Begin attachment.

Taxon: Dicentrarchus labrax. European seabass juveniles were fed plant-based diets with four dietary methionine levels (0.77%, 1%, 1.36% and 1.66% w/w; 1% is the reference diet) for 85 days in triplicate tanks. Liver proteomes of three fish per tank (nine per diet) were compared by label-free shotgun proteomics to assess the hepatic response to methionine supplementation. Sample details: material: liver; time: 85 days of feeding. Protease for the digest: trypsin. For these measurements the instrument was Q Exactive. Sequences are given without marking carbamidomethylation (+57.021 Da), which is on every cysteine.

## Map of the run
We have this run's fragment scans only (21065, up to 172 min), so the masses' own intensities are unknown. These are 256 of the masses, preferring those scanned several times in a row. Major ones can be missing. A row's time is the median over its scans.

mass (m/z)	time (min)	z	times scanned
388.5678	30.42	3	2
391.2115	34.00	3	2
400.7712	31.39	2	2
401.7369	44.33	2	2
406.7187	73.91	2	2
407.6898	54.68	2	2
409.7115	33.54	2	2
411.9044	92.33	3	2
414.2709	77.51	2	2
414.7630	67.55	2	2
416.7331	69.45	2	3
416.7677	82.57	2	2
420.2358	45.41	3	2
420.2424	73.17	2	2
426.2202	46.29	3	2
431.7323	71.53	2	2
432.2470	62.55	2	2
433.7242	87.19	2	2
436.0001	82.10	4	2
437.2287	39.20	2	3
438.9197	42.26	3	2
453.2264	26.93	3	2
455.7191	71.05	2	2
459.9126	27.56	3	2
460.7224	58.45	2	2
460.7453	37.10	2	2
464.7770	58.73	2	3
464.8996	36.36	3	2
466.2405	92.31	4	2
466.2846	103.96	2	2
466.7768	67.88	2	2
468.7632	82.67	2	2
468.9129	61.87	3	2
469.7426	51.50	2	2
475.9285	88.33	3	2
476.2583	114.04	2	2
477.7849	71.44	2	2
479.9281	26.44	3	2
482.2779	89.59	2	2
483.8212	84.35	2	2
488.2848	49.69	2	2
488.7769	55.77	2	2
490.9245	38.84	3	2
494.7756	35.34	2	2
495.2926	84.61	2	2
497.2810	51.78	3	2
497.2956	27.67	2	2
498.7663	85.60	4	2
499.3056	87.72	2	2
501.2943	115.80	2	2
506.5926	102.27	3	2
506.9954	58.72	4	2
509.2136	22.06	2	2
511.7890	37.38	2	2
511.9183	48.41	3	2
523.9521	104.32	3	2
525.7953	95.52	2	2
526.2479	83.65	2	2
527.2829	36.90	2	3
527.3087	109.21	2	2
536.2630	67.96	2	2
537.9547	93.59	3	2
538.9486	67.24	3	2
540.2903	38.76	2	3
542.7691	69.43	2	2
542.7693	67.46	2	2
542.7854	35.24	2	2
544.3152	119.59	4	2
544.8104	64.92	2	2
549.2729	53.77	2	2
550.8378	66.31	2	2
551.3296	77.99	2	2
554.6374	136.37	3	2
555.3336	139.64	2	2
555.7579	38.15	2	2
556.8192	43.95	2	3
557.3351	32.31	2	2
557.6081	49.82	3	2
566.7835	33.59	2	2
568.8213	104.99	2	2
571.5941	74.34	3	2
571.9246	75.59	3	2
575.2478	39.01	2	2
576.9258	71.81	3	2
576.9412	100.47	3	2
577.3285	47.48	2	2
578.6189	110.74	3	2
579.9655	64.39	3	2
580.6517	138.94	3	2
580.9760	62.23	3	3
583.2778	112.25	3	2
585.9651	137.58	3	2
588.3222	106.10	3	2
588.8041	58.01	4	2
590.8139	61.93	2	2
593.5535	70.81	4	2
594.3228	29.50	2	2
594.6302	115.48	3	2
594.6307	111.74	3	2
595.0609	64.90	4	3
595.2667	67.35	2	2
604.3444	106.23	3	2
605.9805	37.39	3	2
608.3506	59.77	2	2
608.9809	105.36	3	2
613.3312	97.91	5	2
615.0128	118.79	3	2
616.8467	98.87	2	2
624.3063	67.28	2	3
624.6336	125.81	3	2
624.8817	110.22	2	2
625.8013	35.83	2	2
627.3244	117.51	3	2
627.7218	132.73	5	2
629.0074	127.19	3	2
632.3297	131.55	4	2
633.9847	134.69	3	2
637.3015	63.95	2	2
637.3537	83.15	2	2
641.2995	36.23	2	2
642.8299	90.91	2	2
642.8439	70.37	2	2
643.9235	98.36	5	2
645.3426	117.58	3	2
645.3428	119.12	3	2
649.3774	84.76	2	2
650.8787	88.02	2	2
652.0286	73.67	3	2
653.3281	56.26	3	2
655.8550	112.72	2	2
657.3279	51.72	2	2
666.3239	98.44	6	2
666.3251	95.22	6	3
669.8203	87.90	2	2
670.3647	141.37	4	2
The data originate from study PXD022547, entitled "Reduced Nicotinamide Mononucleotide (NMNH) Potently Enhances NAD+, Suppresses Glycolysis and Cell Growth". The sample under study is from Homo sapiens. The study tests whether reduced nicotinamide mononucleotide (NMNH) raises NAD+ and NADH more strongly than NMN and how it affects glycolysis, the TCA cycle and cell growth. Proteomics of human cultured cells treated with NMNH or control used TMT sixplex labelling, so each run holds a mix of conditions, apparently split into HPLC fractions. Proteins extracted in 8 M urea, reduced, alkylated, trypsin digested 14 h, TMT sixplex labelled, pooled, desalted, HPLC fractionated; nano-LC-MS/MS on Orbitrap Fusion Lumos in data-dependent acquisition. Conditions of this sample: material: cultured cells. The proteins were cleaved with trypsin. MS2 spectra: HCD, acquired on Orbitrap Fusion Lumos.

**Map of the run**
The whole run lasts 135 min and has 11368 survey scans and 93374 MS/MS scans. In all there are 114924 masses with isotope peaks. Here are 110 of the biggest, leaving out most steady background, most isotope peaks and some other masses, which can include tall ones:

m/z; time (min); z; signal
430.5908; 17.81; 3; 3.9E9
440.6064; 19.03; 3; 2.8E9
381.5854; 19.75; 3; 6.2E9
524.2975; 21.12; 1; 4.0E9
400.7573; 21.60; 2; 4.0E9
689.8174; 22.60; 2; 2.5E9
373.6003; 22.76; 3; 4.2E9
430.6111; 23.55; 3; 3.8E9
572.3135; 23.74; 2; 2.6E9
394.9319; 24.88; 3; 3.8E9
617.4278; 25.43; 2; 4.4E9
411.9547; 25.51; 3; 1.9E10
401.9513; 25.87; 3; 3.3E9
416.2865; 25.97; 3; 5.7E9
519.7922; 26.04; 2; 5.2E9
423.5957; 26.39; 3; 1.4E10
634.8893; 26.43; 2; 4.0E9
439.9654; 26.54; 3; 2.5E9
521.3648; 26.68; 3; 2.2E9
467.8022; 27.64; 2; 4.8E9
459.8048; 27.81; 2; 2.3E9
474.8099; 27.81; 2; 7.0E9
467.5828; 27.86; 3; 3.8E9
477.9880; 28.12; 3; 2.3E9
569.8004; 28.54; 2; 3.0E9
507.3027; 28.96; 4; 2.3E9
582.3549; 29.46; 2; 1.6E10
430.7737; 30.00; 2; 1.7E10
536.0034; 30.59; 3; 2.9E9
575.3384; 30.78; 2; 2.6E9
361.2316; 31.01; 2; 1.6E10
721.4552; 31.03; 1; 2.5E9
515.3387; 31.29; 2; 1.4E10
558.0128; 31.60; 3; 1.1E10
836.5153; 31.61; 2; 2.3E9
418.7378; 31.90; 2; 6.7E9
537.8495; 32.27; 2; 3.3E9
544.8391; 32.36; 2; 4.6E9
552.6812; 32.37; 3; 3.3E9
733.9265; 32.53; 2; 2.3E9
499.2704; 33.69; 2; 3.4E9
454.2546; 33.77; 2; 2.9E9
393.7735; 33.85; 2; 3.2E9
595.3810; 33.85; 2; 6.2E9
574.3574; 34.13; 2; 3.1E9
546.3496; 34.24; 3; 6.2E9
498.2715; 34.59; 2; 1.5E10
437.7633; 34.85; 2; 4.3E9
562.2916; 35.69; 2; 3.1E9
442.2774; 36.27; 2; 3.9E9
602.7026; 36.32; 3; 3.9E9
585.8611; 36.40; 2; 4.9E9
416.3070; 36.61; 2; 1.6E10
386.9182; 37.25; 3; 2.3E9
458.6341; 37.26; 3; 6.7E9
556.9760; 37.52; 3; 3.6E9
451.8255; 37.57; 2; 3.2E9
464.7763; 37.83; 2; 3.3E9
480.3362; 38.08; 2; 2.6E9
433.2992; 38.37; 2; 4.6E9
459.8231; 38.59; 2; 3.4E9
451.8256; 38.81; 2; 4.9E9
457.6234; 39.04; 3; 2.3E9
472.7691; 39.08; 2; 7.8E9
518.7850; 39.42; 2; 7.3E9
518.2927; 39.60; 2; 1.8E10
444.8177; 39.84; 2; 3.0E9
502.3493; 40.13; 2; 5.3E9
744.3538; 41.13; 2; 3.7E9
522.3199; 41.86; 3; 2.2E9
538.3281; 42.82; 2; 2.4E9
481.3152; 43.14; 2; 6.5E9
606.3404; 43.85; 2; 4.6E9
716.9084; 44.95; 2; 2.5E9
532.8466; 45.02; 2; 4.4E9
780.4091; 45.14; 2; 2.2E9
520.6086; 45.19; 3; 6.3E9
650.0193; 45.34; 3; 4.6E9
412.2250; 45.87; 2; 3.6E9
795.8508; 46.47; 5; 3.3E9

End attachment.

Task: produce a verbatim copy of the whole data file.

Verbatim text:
Taxon: Dicentrarchus labrax. European seabass juveniles were fed plant-based diets with four dietary methionine levels (0.77%, 1%, 1.36% and 1.66% w/w; 1% is the reference diet) for 85 days in triplicate tanks. Liver proteomes of three fish per tank (nine per diet) were compared by label-free shotgun proteomics to assess the hepatic response to methionine supplementation. Sample details: material: liver; time: 85 days of feeding. Protease for the digest: trypsin. For these measurements the instrument was Q Exactive. Sequences are given without marking carbamidomethylation (+57.021 Da), which is on every cysteine.

## Map of the run
We have this run's fragment scans only (21065, up to 172 min), so the masses' own intensities are unknown. These are 256 of the masses, preferring those scanned several times in a row. Major ones can be missing. A row's time is the median over its scans.

mass (m/z)	time (min)	z	times scanned
388.5678	30.42	3	2
391.2115	34.00	3	2
400.7712	31.39	2	2
401.7369	44.33	2	2
406.7187	73.91	2	2
407.6898	54.68	2	2
409.7115	33.54	2	2
411.9044	92.33	3	2
414.2709	77.51	2	2
414.7630	67.55	2	2
416.7331	69.45	2	3
416.7677	82.57	2	2
420.2358	45.41	3	2
420.2424	73.17	2	2
426.2202	46.29	3	2
431.7323	71.53	2	2
432.2470	62.55	2	2
433.7242	87.19	2	2
436.0001	82.10	4	2
437.2287	39.20	2	3
438.9197	42.26	3	2
453.2264	26.93	3	2
455.7191	71.05	2	2
459.9126	27.56	3	2
460.7224	58.45	2	2
460.7453	37.10	2	2
464.7770	58.73	2	3
464.8996	36.36	3	2
466.2405	92.31	4	2
466.2846	103.96	2	2
466.7768	67.88	2	2
468.7632	82.67	2	2
468.9129	61.87	3	2
469.7426	51.50	2	2
475.9285	88.33	3	2
476.2583	114.04	2	2
477.7849	71.44	2	2
479.9281	26.44	3	2
482.2779	89.59	2	2
483.8212	84.35	2	2
488.2848	49.69	2	2
488.7769	55.77	2	2
490.9245	38.84	3	2
494.7756	35.34	2	2
495.2926	84.61	2	2
497.2810	51.78	3	2
497.2956	27.67	2	2
498.7663	85.60	4	2
499.3056	87.72	2	2
501.2943	115.80	2	2
506.5926	102.27	3	2
506.9954	58.72	4	2
509.2136	22.06	2	2
511.7890	37.38	2	2
511.9183	48.41	3	2
523.9521	104.32	3	2
525.7953	95.52	2	2
526.2479	83.65	2	2
527.2829	36.90	2	3
527.3087	109.21	2	2
536.2630	67.96	2	2
537.9547	93.59	3	2
538.9486	67.24	3	2
540.2903	38.76	2	3
542.7691	69.43	2	2
542.7693	67.46	2	2
542.7854	35.24	2	2
544.3152	119.59	4	2
544.8104	64.92	2	2
549.2729	53.77	2	2
550.8378	66.31	2	2
551.3296	77.99	2	2
554.6374	136.37	3	2
555.3336	139.64	2	2
555.7579	38.15	2	2
556.8192	43.95	2	3
557.3351	32.31	2	2
557.6081	49.82	3	2
566.7835	33.59	2	2
568.8213	104.99	2	2
571.5941	74.34	3	2
571.9246	75.59	3	2
575.2478	39.01	2	2
576.9258	71.81	3	2
576.9412	100.47	3	2
577.3285	47.48	2	2
578.6189	110.74	3	2
579.9655	64.39	3	2
580.6517	138.94	3	2
580.9760	62.23	3	3
583.2778	112.25	3	2
585.9651	137.58	3	2
588.3222	106.10	3	2
588.8041	58.01	4	2
590.8139	61.93	2	2
593.5535	70.81	4	2
594.3228	29.50	2	2
594.6302	115.48	3	2
594.6307	111.74	3	2
595.0609	64.90	4	3
595.2667	67.35	2	2
604.3444	106.23	3	2
605.9805	37.39	3	2
608.3506	59.77	2	2
608.9809	105.36	3	2
613.3312	97.91	5	2
615.0128	118.79	3	2
616.8467	98.87	2	2
624.3063	67.28	2	3
624.6336	125.81	3	2
624.8817	110.22	2	2
625.8013	35.83	2	2
627.3244	117.51	3	2
627.7218	132.73	5	2
629.0074	127.19	3	2
632.3297	131.55	4	2
633.9847	134.69	3	2
637.3015	63.95	2	2
637.3537	83.15	2	2
641.2995	36.23	2	2
642.8299	90.91	2	2
642.8439	70.37	2	2
643.9235	98.36	5	2
645.3426	117.58	3	2
645.3428	119.12	3	2
649.3774	84.76	2	2
650.8787	88.02	2	2
652.0286	73.67	3	2
653.3281	56.26	3	2
655.8550	112.72	2	2
657.3279	51.72	2	2
666.3239	98.44	6	2
666.3251	95.22	6	3
669.8203	87.90	2	2
670.3647	141.37	4	2
The data originate from study PXD022547, entitled "Reduced Nicotinamide Mononucleotide (NMNH) Potently Enhances NAD+, Suppresses Glycolysis and Cell Growth". The sample under study is from Homo sapiens. The study tests whether reduced nicotinamide mononucleotide (NMNH) raises NAD+ and NADH more strongly than NMN and how it affects glycolysis, the TCA cycle and cell growth. Proteomics of human cultured cells treated with NMNH or control used TMT sixplex labelling, so each run holds a mix of conditions, apparently split into HPLC fractions. Proteins extracted in 8 M urea, reduced, alkylated, trypsin digested 14 h, TMT sixplex labelled, pooled, desalted, HPLC fractionated; nano-LC-MS/MS on Orbitrap Fusion Lumos in data-dependent acquisition. Conditions of this sample: material: cultured cells. The proteins were cleaved with trypsin. MS2 spectra: HCD, acquired on Orbitrap Fusion Lumos.

**Map of the run**
The whole run lasts 135 min and has 11368 survey scans and 93374 MS/MS scans. In all there are 114924 masses with isotope peaks. Here are 110 of the biggest, leaving out most steady background, most isotope peaks and some other masses, which can include tall ones:

m/z; time (min); z; signal
430.5908; 17.81; 3; 3.9E9
440.6064; 19.03; 3; 2.8E9
381.5854; 19.75; 3; 6.2E9
524.2975; 21.12; 1; 4.0E9
400.7573; 21.60; 2; 4.0E9
689.8174; 22.60; 2; 2.5E9
373.6003; 22.76; 3; 4.2E9
430.6111; 23.55; 3; 3.8E9
572.3135; 23.74; 2; 2.6E9
394.9319; 24.88; 3; 3.8E9
617.4278; 25.43; 2; 4.4E9
411.9547; 25.51; 3; 1.9E10
401.9513; 25.87; 3; 3.3E9
416.2865; 25.97; 3; 5.7E9
519.7922; 26.04; 2; 5.2E9
423.5957; 26.39; 3; 1.4E10
634.8893; 26.43; 2; 4.0E9
439.9654; 26.54; 3; 2.5E9
521.3648; 26.68; 3; 2.2E9
467.8022; 27.64; 2; 4.8E9
459.8048; 27.81; 2; 2.3E9
474.8099; 27.81; 2; 7.0E9
467.5828; 27.86; 3; 3.8E9
477.9880; 28.12; 3; 2.3E9
569.8004; 28.54; 2; 3.0E9
507.3027; 28.96; 4; 2.3E9
582.3549; 29.46; 2; 1.6E10
430.7737; 30.00; 2; 1.7E10
536.0034; 30.59; 3; 2.9E9
575.3384; 30.78; 2; 2.6E9
361.2316; 31.01; 2; 1.6E10
721.4552; 31.03; 1; 2.5E9
515.3387; 31.29; 2; 1.4E10
558.0128; 31.60; 3; 1.1E10
836.5153; 31.61; 2; 2.3E9
418.7378; 31.90; 2; 6.7E9
537.8495; 32.27; 2; 3.3E9
544.8391; 32.36; 2; 4.6E9
552.6812; 32.37; 3; 3.3E9
733.9265; 32.53; 2; 2.3E9
499.2704; 33.69; 2; 3.4E9
454.2546; 33.77; 2; 2.9E9
393.7735; 33.85; 2; 3.2E9
595.3810; 33.85; 2; 6.2E9
574.3574; 34.13; 2; 3.1E9
546.3496; 34.24; 3; 6.2E9
498.2715; 34.59; 2; 1.5E10
437.7633; 34.85; 2; 4.3E9
562.2916; 35.69; 2; 3.1E9
442.2774; 36.27; 2; 3.9E9
602.7026; 36.32; 3; 3.9E9
585.8611; 36.40; 2; 4.9E9
416.3070; 36.61; 2; 1.6E10
386.9182; 37.25; 3; 2.3E9
458.6341; 37.26; 3; 6.7E9
556.9760; 37.52; 3; 3.6E9
451.8255; 37.57; 2; 3.2E9
464.7763; 37.83; 2; 3.3E9
480.3362; 38.08; 2; 2.6E9
433.2992; 38.37; 2; 4.6E9
459.8231; 38.59; 2; 3.4E9
451.8256; 38.81; 2; 4.9E9
457.6234; 39.04; 3; 2.3E9
472.7691; 39.08; 2; 7.8E9
518.7850; 39.42; 2; 7.3E9
518.2927; 39.60; 2; 1.8E10
444.8177; 39.84; 2; 3.0E9
502.3493; 40.13; 2; 5.3E9
744.3538; 41.13; 2; 3.7E9
522.3199; 41.86; 3; 2.2E9
538.3281; 42.82; 2; 2.4E9
481.3152; 43.14; 2; 6.5E9
606.3404; 43.85; 2; 4.6E9
716.9084; 44.95; 2; 2.5E9
532.8466; 45.02; 2; 4.4E9
780.4091; 45.14; 2; 2.2E9
520.6086; 45.19; 3; 6.3E9
650.0193; 45.34; 3; 4.6E9
412.2250; 45.87; 2; 3.6E9
795.8508; 46.47; 5; 3.3E9